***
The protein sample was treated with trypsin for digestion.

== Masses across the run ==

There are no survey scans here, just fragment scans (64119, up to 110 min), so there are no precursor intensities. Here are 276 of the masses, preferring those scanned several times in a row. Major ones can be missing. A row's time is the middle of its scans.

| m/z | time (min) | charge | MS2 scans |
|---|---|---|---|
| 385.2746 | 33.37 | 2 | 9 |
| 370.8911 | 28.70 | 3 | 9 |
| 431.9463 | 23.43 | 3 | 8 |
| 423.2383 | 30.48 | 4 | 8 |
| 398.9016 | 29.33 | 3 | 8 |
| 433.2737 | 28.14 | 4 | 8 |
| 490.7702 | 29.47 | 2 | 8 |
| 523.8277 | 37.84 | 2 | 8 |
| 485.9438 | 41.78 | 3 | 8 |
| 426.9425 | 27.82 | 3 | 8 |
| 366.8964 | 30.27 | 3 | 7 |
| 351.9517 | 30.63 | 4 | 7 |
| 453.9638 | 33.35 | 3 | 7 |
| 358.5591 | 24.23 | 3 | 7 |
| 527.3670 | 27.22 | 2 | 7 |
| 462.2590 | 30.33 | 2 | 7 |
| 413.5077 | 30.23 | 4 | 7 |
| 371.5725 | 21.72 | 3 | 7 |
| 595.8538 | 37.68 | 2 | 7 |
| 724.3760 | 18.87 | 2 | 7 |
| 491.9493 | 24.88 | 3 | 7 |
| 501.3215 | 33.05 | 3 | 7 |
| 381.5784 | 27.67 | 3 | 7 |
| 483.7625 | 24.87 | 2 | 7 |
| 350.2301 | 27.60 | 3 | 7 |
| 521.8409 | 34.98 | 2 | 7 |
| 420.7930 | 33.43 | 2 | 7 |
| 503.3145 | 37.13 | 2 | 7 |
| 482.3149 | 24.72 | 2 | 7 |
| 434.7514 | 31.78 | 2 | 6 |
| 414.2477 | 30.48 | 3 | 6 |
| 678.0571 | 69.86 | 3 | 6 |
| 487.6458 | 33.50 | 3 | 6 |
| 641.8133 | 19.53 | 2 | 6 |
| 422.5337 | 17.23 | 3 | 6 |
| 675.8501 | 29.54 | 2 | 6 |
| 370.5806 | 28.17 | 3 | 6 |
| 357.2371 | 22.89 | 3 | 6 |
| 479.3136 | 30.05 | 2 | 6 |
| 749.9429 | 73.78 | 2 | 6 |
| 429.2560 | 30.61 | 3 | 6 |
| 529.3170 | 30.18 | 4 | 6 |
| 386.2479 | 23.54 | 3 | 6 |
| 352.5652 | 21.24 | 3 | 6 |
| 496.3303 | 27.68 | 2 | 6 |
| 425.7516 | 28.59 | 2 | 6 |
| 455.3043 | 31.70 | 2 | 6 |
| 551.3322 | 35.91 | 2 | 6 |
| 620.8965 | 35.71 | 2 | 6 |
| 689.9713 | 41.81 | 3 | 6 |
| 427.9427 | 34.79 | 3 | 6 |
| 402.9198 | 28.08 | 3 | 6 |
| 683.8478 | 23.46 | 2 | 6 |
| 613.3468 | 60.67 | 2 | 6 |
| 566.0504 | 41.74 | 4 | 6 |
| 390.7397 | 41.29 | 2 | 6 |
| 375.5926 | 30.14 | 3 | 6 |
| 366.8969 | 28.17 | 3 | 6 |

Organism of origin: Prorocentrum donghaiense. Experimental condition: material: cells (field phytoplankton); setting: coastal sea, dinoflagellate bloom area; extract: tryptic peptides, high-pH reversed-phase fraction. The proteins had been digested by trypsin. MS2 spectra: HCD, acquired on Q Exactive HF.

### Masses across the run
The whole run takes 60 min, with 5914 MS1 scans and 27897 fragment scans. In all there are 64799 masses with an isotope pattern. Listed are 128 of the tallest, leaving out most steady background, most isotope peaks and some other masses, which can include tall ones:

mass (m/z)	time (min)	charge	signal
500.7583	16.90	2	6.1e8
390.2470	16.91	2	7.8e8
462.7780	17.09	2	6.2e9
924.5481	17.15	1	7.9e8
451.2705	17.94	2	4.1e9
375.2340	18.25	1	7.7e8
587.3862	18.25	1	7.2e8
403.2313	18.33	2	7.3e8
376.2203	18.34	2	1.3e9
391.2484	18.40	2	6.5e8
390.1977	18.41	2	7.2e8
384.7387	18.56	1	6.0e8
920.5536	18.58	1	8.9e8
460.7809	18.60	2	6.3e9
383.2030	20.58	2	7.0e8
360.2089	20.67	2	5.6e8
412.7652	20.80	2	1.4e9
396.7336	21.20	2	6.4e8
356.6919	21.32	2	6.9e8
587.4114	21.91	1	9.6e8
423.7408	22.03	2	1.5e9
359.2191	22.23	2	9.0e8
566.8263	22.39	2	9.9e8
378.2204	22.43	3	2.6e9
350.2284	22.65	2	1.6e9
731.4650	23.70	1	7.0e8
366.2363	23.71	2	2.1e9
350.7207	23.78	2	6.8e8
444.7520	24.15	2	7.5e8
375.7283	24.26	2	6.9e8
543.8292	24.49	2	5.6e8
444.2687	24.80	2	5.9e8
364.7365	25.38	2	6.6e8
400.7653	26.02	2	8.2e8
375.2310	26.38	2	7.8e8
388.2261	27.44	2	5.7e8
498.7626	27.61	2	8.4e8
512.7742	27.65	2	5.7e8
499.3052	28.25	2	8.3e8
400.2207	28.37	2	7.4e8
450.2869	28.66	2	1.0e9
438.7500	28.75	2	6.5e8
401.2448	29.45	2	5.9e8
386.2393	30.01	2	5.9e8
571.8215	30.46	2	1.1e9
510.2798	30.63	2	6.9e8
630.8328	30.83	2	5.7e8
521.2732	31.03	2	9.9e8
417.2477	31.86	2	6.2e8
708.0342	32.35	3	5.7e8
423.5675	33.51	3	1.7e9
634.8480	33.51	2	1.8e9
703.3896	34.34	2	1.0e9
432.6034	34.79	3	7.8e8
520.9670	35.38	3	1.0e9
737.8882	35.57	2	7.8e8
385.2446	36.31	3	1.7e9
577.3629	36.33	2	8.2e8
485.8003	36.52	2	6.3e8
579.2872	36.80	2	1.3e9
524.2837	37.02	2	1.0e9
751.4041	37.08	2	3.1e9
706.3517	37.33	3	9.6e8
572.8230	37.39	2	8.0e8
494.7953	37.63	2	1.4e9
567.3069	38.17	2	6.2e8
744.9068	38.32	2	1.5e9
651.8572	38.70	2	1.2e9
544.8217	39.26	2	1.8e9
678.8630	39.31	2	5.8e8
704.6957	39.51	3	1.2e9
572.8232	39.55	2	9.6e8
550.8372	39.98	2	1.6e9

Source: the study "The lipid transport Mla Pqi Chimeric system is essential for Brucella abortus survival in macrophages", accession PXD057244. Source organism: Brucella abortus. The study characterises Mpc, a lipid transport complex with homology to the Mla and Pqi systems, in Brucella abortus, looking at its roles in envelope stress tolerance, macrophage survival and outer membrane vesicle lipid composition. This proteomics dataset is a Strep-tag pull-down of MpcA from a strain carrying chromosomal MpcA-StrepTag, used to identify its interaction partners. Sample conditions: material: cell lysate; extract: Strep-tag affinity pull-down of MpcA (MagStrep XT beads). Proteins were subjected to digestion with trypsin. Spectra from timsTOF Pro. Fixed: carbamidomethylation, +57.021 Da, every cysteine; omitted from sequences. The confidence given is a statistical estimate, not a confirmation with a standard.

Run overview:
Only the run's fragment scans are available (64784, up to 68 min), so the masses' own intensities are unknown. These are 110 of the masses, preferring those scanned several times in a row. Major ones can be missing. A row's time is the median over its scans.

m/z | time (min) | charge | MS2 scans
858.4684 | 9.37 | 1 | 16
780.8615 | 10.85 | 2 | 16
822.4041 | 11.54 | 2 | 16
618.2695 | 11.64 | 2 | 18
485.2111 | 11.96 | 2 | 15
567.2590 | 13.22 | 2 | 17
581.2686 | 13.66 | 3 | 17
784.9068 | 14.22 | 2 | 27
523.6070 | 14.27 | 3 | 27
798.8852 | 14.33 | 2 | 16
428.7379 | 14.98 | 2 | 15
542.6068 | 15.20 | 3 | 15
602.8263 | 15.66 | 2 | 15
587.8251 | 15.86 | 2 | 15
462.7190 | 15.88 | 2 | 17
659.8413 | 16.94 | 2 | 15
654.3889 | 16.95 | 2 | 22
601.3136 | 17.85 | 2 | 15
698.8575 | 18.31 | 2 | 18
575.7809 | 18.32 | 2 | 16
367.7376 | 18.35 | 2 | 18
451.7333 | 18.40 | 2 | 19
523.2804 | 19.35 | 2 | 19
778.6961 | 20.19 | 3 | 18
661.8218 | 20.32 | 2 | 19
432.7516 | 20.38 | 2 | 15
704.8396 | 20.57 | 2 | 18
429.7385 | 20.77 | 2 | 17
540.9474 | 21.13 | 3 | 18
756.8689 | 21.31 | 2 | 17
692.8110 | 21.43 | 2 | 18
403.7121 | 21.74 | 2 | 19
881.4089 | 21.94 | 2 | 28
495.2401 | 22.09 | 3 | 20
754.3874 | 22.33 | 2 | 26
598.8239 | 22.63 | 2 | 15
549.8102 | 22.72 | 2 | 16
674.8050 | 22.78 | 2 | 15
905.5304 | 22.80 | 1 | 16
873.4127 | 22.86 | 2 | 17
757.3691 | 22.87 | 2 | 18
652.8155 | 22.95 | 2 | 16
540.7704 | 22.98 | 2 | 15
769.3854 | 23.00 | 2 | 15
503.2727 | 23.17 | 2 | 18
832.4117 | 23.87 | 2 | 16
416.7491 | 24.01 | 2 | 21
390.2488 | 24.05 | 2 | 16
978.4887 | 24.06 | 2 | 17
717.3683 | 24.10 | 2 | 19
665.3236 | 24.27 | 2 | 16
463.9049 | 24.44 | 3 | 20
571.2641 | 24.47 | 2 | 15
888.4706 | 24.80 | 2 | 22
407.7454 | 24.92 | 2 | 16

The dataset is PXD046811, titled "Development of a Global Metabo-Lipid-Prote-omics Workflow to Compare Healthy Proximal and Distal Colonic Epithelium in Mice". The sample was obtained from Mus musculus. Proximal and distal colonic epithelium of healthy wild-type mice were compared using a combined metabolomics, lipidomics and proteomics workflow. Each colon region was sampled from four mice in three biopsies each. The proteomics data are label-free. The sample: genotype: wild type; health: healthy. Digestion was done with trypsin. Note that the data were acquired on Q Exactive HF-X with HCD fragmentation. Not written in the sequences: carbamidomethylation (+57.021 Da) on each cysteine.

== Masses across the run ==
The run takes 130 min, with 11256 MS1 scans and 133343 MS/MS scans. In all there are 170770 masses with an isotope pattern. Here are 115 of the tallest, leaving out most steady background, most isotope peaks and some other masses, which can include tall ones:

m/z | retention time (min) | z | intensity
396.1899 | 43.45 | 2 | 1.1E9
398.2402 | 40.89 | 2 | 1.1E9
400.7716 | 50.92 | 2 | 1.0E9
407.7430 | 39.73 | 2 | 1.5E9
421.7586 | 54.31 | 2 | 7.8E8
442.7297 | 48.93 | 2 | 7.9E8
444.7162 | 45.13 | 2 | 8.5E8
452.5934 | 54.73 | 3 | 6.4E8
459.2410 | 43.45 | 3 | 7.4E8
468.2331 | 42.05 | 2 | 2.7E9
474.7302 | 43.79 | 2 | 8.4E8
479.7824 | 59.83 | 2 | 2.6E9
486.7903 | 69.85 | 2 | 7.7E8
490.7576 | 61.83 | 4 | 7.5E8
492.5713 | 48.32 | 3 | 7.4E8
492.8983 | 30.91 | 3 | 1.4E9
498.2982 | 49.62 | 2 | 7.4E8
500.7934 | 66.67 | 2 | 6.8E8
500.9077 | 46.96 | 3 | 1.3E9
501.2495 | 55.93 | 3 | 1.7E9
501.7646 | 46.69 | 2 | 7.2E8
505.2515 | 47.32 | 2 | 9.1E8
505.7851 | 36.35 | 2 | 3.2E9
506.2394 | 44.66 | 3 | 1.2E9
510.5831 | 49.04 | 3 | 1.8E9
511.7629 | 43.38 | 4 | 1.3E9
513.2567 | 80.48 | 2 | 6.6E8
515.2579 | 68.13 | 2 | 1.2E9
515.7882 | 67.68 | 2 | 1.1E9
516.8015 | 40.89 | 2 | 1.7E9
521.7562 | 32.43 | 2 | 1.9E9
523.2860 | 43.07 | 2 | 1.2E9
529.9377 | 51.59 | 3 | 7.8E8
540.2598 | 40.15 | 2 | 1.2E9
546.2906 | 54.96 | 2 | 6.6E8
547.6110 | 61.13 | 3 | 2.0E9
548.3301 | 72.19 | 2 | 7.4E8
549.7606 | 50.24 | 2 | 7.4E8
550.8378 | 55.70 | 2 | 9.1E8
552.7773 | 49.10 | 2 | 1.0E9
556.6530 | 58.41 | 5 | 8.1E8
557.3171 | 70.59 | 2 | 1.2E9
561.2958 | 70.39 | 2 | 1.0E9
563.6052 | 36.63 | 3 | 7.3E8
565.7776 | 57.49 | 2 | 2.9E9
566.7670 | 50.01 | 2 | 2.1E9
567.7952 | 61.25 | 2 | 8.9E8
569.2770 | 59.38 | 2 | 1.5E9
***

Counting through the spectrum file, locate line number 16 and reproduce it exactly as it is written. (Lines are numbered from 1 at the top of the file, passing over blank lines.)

| 366.8964 | 30.27 | 3 | 7 |